Volkswagen has revealed a 400hp Golf R 400 concept that’s derived from the 300hp Golf R and packs a 200hp per litre version of its 2.0-litre TSI engine.
It accelerates from 0-62mph in just 3.9 seconds, onto a limited top speed of 175mph.
The engine uses learning from VW’s WRC racing motor, says the firm; it also produces 331lb ft of torque between 2,400-6,000rpm. Sensibly, it drives through a six-speed DSG paddleshift gearbox.
As it’s Golf R-derived, it has a 4MOTION all-wheel drive system, with a latest-generation Haldex-5 coupling that is proactive rather than reactive: it can be activated even before slip occurs. Both axles also have the XDS+ transverse differential lock system.
There’s a new ESC Sport setting too: when it detects the driver is, say, on a race course, it cuts in less frequently, but is still there to harness big offs. Holding the button down for three seconds disables it entirely.
Impressively, the Golf R 400 uses the same suspension as the regular Golf R, says VW; it’s already 20mm lower than standard and has a “large power reserve” that’s sufficient to handle 400hp. Extra kudos to the regular Golf R there, then.
Golf R 400: standout styling
It’s the expected radical styling of the Golf R 400 that’s set to be the real talking point though, despite that 400hp motor beneath the bonnet. Volkswagen Design has widened the body 20mm each side to swallow 19-inch wheels; this has seen a Rally Golf G60-inspried front wing developed too, complemented by flared rear panels.
The lower body has an aero-tuned wraparound carbon fibre splitter whose matt-finish fibres “are aligned in the driving direction” (neat) and the side skirts are also modified.
At the front, whereas the Golf GTI gets red detailing, the Golf R gets chrome, the Golf GTD gets grey and the Golf GTE gets blue, the Golf R 400 has ‘Lemon Yellow’ pinstriping (also neat). The front bumper is all-new and has much more aero-tuned attention, including some sharp-edged carbon fibre elements.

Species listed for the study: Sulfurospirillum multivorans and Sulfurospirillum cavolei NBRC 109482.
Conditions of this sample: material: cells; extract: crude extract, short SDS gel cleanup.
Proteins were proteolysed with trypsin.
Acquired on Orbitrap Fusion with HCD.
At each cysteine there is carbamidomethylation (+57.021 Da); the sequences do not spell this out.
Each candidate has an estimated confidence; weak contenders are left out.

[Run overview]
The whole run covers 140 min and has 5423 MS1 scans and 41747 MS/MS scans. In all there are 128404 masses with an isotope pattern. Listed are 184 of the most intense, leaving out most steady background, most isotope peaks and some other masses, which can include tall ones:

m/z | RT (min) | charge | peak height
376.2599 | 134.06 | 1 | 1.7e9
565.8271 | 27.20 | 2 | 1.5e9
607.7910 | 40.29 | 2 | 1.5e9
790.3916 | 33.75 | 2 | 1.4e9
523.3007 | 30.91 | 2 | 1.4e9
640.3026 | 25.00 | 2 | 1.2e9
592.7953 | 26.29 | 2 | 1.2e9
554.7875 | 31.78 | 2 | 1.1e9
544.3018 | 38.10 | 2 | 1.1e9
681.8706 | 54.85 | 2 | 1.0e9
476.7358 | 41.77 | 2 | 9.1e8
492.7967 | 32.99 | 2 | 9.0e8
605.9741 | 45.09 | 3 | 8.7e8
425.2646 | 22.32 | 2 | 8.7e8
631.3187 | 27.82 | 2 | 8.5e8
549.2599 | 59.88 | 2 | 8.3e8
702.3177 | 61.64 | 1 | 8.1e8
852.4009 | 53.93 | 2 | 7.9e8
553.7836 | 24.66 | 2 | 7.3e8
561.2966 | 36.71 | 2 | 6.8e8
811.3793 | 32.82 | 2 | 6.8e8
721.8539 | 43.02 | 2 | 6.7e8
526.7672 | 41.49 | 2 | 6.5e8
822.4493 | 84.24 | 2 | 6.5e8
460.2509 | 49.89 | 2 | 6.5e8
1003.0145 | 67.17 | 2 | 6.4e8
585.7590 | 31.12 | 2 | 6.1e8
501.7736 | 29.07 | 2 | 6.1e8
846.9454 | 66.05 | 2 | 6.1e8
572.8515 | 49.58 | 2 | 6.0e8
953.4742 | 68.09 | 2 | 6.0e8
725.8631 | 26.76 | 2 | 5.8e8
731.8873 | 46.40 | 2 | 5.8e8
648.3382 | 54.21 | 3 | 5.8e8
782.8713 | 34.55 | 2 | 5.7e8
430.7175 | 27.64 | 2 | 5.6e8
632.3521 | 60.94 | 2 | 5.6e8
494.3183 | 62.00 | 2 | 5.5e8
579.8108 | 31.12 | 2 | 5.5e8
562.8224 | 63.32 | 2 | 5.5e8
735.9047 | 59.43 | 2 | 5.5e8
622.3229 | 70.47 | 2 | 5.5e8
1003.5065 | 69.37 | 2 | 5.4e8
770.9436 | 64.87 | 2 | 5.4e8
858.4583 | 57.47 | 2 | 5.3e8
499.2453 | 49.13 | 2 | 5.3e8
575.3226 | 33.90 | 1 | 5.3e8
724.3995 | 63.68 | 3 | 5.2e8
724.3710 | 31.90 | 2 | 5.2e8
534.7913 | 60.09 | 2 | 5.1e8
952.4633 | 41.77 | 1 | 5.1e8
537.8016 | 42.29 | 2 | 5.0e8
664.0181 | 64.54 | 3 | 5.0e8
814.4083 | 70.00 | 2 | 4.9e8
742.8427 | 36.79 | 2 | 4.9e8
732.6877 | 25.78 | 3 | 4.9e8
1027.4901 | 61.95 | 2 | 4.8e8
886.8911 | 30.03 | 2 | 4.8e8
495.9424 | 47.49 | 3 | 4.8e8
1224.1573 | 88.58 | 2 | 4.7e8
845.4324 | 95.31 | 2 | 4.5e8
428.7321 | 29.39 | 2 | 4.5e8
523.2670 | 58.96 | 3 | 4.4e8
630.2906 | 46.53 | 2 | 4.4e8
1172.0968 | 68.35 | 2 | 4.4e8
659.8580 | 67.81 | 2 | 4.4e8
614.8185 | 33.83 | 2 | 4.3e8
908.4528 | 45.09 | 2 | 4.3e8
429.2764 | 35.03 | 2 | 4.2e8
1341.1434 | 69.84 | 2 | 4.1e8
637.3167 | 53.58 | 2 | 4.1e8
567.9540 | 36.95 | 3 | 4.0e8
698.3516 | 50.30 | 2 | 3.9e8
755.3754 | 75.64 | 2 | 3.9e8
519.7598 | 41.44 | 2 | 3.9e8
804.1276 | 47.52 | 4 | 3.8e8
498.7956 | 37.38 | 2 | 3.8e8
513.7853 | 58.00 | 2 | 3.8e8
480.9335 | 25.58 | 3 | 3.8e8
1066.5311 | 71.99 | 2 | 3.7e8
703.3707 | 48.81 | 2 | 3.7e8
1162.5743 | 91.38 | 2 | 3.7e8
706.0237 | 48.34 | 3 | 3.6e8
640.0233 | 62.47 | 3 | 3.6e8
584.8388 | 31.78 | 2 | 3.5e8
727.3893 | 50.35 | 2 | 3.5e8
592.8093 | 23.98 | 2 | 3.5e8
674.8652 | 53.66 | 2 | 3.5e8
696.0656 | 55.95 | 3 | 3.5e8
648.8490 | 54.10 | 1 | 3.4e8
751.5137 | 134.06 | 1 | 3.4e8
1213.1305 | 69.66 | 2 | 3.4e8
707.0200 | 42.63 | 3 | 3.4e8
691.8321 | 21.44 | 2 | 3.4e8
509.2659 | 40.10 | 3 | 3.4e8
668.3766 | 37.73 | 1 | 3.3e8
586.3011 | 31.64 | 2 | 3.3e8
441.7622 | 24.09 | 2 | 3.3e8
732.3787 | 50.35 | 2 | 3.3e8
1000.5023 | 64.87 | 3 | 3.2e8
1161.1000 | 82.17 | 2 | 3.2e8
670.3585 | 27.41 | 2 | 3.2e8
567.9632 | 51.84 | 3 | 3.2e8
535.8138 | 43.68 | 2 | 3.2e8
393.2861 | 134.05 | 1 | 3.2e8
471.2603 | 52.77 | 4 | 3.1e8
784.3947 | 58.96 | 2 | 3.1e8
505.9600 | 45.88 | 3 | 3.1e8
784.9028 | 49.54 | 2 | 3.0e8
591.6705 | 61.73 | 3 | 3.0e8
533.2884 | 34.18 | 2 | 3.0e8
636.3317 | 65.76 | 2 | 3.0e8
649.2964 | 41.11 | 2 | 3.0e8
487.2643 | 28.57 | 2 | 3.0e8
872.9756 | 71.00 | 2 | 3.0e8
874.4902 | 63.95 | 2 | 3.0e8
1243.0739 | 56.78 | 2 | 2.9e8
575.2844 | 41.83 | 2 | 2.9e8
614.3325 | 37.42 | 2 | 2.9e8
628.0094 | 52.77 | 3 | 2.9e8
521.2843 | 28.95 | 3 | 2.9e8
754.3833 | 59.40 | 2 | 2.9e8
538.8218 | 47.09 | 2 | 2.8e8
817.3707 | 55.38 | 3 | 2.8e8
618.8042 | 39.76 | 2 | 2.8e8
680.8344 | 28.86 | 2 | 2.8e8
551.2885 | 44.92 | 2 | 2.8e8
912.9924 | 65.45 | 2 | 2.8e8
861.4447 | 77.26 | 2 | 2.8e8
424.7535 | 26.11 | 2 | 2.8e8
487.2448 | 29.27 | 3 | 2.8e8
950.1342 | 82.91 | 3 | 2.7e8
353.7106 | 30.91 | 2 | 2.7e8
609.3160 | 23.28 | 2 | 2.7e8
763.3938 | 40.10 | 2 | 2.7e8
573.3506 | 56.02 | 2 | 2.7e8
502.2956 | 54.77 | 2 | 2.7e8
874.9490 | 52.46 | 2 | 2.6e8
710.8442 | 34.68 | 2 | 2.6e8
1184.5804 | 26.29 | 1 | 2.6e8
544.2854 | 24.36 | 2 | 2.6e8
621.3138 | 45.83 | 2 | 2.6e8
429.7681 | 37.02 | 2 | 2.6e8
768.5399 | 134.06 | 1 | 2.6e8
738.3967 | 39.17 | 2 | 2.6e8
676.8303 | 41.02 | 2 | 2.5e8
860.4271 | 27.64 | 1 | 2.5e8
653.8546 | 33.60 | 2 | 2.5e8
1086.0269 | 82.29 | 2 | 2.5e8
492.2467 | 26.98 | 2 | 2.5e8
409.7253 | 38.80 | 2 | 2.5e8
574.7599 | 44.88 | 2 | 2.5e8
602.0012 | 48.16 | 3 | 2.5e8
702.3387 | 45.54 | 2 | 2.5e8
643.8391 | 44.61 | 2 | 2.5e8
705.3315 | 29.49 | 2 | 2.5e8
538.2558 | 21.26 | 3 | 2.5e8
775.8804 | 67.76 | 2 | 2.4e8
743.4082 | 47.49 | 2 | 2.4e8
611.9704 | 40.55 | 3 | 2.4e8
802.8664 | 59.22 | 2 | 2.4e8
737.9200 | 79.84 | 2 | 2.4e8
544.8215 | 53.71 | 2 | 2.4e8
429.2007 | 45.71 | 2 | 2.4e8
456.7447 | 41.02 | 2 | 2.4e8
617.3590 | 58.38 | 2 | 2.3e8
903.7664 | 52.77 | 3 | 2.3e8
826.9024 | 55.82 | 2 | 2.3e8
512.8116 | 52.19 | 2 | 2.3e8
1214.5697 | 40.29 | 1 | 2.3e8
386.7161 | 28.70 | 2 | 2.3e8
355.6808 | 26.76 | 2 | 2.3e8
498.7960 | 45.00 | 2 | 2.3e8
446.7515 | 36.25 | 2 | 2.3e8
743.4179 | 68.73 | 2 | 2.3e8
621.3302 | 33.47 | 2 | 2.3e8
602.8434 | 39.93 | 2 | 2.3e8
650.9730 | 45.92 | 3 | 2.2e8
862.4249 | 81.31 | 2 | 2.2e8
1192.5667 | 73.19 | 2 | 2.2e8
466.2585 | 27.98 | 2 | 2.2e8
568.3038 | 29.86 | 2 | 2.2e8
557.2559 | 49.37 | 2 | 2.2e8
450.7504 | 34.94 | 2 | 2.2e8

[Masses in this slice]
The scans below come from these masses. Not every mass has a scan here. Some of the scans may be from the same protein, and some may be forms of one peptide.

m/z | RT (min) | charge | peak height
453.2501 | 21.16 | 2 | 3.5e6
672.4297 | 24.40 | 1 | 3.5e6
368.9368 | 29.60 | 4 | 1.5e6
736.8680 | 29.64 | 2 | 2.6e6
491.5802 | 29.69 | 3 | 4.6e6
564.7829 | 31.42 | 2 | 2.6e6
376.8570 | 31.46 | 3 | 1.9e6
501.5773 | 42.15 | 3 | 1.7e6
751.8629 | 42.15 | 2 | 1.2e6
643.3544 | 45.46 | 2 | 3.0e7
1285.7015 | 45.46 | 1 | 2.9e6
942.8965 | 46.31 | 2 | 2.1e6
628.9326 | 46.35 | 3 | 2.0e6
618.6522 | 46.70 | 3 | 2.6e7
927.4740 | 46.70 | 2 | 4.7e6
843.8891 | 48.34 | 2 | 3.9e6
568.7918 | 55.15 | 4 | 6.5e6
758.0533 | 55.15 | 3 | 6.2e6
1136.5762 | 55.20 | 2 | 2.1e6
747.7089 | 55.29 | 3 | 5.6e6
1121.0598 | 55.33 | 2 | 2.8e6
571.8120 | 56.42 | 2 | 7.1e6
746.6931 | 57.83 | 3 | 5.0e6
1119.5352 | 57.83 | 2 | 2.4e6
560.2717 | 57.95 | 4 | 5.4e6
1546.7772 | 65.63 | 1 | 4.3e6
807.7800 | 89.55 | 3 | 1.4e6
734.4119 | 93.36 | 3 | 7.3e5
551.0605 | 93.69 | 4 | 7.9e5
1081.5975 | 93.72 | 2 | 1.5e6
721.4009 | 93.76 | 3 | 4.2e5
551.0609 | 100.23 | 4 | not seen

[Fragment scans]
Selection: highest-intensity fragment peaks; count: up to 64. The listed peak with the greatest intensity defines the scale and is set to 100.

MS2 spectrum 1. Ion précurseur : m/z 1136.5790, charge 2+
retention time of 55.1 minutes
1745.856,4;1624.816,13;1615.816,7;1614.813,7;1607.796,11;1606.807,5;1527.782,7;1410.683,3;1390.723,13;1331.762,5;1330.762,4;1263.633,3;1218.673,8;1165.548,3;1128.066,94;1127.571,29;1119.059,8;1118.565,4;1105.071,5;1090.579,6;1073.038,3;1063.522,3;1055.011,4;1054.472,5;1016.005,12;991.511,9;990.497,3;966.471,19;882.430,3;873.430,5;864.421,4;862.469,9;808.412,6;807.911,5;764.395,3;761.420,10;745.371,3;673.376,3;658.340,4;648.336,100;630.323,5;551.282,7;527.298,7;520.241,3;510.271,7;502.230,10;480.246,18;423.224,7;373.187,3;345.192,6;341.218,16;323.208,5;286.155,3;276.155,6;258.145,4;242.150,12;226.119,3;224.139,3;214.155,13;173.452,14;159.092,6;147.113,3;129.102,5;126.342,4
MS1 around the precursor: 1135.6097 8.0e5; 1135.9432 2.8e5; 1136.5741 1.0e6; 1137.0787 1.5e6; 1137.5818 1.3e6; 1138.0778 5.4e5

Needless to say, it’s radical at the rear, with splitters, diffusers and twin central exhaust tailpipes that hark back to the cult Golf R32. Because it matters, they are 110mm in diameter, and spaced 200mm apart. There’s also a huge dual-level rear spoiler.
The exterior is complemented by an extreme interior with Alcantara and carbon leather shell seats, Lemon Yellow detailing and a huge array of carbon fibre detailing.
Why has Volkswagen launched this extreme Golf R 400? To, it says, reflect “the sporty potential of the model series”. Giving it super sports car performance and power, plus standout styling, certainly does that.
But does it point to a possible low volume production version? Extreme as it sounds, it may not beyond possibility. Volkswagen has a history of bringing specialist sporting Golfs to showrooms: it may seem remarkable, but we wouldn’t bet against this radical Golf R 400 being the latest…
Look forward to hearing – and seeing – more when the car is revealed at the Beijing Motor Show later this week.